Breasts for life: a mother’s gamble
Cindy Ratekin was at her son’s Little League game when she got the call about the lump in her breast.
It wasn’t good news.
Not only was the lump cancer, it was a fast-moving, invasive variety. She listened to the doctor, handed the phone to her husband, and stared off into the distance for a while. Everything was surreal, she said.
“How could this have happened?” she thought, watching her 11-year-old son, oblivious to the new threat to his mother’s life, happily playing baseball. “I’m only 47 years old. I don’t drink, I don’t smoke. I’ve been a vegetarian for 15 years. I’ve done everything right.”
Ratekin had never considered the possibility that the lump the doctors found in her breast at a routine mammography last June could have been cancer. Even after they asked her to come in for a second look at it, she assumed that it was nothing. After all, she’d had clean mammographies every year for the past seven years. She was healthy and active, hadn’t felt even vaguely sick.
She assumed then that the tiny lump they saw close to her chest wall was some sort of cyst. In fact, she was so unconcerned that she didn’t bother to tell her husband about her doctor’s request that she come back.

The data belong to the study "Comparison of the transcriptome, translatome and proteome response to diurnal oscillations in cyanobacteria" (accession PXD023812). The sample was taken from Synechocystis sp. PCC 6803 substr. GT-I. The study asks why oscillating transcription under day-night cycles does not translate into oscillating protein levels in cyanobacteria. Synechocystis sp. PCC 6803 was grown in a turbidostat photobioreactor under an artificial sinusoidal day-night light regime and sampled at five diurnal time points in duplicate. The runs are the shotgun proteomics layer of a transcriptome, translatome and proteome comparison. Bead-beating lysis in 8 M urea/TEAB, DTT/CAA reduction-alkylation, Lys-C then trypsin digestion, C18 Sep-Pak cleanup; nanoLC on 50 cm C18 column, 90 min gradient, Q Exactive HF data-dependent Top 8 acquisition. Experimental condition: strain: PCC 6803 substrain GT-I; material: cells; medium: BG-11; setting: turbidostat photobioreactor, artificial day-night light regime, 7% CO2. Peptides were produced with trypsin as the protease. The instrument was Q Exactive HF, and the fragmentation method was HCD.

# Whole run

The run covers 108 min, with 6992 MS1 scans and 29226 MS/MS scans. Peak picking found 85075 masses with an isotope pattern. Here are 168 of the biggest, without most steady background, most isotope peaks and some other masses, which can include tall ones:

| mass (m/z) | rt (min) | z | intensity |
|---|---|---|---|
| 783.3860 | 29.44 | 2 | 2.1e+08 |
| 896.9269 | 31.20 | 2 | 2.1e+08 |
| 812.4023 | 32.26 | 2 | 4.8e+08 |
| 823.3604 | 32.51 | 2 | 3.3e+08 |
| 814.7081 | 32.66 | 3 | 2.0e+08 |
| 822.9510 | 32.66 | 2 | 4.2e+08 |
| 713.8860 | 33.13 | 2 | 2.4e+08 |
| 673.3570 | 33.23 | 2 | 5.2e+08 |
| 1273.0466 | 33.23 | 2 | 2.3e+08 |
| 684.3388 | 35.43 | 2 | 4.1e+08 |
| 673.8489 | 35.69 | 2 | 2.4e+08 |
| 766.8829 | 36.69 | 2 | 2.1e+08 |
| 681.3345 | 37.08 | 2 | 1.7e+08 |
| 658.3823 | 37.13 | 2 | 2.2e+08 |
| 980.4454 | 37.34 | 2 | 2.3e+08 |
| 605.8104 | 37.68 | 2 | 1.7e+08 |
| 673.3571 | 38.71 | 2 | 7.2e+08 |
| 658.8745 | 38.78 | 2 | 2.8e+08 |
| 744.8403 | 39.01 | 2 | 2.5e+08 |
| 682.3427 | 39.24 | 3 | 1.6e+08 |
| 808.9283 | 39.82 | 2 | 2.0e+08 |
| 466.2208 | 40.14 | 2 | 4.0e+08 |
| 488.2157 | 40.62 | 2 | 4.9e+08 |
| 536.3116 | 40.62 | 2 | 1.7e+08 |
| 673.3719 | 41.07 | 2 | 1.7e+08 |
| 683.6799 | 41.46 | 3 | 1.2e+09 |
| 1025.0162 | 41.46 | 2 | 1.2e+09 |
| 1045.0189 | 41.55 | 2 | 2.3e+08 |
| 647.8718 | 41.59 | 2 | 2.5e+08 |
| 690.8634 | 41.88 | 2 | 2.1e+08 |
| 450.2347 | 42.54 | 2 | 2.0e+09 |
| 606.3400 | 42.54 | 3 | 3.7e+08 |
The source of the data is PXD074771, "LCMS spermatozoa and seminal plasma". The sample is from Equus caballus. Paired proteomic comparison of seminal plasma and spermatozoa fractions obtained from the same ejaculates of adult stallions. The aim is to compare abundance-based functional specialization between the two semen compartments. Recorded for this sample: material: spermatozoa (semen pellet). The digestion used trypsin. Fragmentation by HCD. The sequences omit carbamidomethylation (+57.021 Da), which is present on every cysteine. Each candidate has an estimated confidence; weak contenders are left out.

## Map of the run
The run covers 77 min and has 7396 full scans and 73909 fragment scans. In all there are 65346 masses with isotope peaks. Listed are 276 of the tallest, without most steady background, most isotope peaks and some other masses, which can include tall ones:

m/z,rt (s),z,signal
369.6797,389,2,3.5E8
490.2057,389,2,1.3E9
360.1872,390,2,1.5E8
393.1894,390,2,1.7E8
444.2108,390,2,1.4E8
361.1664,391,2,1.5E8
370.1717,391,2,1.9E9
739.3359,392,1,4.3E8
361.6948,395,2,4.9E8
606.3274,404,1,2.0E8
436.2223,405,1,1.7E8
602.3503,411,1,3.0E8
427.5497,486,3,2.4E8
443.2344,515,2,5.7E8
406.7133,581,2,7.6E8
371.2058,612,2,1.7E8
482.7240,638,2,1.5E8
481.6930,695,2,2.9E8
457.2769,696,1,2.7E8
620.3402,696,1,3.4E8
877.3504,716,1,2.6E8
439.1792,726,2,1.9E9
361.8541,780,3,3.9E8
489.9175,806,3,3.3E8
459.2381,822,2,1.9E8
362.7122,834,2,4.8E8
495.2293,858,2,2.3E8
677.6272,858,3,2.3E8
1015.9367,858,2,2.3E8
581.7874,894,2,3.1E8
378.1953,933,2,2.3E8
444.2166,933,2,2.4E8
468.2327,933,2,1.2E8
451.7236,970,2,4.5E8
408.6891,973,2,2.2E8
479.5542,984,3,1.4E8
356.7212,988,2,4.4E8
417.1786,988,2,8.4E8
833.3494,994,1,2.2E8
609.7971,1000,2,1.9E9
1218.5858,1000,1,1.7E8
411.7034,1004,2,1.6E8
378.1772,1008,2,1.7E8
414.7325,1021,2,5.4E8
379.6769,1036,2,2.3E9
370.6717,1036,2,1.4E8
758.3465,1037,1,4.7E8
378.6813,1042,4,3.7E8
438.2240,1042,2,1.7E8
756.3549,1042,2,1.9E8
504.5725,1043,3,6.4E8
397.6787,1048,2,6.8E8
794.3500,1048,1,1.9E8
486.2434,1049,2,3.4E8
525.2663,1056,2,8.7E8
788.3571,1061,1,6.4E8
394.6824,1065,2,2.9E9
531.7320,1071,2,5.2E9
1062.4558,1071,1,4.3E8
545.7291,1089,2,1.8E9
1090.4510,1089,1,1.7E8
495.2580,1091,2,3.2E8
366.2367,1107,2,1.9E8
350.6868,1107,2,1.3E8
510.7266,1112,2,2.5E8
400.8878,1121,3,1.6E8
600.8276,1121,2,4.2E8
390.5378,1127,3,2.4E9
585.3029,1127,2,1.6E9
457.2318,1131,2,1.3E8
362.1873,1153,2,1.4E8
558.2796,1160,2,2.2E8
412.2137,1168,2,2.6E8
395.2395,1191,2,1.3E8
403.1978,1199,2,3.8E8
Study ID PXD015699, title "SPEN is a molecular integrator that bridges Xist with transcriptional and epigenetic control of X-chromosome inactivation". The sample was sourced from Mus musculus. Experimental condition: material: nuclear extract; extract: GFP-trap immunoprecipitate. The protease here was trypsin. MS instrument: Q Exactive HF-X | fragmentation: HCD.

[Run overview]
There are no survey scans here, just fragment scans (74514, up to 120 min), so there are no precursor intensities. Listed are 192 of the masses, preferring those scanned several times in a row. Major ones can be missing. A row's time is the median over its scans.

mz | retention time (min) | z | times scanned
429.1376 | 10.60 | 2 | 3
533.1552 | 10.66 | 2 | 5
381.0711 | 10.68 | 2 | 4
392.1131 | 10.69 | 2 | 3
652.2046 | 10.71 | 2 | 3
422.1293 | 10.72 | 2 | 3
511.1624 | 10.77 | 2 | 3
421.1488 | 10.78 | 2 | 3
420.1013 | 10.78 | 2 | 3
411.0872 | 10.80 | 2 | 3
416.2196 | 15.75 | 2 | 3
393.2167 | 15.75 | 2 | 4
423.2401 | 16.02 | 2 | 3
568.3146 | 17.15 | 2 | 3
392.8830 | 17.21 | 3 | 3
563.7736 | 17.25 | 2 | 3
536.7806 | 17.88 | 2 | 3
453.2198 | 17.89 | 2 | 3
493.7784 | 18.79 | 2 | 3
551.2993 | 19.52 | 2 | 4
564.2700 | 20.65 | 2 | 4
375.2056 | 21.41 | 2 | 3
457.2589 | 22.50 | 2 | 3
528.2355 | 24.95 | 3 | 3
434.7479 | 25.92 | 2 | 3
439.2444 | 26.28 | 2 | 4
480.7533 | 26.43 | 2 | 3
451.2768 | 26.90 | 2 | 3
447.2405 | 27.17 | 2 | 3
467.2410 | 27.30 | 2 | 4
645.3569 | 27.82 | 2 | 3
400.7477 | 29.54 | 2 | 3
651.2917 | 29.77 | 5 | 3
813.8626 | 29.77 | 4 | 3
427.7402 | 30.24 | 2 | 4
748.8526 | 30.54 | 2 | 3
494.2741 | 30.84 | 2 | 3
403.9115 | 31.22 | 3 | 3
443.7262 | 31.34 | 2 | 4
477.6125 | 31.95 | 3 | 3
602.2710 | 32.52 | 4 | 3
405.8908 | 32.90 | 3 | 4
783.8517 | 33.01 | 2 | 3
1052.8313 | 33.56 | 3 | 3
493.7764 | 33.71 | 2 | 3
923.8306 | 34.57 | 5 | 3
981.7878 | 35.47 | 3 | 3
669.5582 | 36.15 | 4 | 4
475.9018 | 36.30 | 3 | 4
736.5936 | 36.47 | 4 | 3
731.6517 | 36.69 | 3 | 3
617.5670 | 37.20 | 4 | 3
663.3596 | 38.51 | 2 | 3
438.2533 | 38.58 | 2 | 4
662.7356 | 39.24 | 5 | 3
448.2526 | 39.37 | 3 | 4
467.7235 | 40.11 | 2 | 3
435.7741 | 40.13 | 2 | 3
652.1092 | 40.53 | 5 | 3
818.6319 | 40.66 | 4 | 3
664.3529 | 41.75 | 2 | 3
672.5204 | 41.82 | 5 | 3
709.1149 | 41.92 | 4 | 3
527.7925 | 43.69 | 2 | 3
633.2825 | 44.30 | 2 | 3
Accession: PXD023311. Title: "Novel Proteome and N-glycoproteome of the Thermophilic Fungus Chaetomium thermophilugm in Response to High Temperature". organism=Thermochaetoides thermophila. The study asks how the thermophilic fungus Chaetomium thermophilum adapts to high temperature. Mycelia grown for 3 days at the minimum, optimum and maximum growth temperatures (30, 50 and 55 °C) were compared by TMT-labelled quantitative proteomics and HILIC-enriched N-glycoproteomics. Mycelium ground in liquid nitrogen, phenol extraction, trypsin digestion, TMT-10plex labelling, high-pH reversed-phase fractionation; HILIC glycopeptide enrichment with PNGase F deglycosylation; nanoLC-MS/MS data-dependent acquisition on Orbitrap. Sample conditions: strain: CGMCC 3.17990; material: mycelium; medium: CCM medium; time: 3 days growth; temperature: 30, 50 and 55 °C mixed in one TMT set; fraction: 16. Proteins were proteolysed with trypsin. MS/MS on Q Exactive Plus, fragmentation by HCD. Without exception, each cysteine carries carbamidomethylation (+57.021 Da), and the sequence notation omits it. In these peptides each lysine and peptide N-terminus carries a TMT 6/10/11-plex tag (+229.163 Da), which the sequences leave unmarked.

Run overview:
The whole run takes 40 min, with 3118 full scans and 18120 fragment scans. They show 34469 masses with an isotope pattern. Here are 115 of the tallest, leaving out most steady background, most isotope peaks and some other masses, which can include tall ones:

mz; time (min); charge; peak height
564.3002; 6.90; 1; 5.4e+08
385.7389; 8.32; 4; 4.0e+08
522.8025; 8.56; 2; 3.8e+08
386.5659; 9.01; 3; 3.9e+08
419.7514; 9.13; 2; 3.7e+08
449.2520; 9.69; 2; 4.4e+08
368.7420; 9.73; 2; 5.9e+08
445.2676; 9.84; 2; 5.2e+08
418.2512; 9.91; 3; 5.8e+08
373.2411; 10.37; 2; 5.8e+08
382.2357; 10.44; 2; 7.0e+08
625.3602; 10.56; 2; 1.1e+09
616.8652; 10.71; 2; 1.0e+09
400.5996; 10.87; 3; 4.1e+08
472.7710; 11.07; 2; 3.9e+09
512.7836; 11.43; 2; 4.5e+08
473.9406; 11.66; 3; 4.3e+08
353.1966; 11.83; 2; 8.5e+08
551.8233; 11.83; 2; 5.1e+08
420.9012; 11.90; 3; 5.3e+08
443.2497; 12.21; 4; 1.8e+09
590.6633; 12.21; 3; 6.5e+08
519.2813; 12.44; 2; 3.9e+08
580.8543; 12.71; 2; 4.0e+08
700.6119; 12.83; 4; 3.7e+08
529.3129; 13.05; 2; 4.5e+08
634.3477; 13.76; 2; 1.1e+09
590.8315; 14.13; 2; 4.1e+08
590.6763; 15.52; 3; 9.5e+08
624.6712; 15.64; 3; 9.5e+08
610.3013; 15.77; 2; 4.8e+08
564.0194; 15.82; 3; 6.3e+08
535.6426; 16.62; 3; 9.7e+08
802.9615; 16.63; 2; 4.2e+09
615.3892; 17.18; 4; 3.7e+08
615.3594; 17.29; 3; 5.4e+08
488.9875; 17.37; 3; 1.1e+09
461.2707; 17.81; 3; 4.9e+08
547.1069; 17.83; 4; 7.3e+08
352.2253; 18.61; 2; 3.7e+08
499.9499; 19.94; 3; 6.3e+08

She did tell him, though, when a doctor called and asked her to come in for a biopsy. Lying on the table with a long biopsy needle stuck into her breast, her husband at her side, she asked the doctor how the lump looked.
“It doesn’t look good,” he said. That was all she needed to hear.
Ratekin, who normally glows with buoyancy, got the news several days later that her tumor, which was so small it couldn’t be felt by anyone, was not only malignant, but also invasive.
All of a sudden, she was making decisions she never thought she’d face: Instead of using the year-long sabbatical she’d just started to write about child development, she read books about cancer and chemo and surgery and alternative treatments.
At first, her oncologist recommended four rounds of chemotherapy and the option of a double mastectomy—the removal of both her breasts. Ratekin hoped to avoid the more invasive radiation therapy, so she opted for the mastectomy. Like so many things about the treatment she’d soon endure, it didn’t go as planned.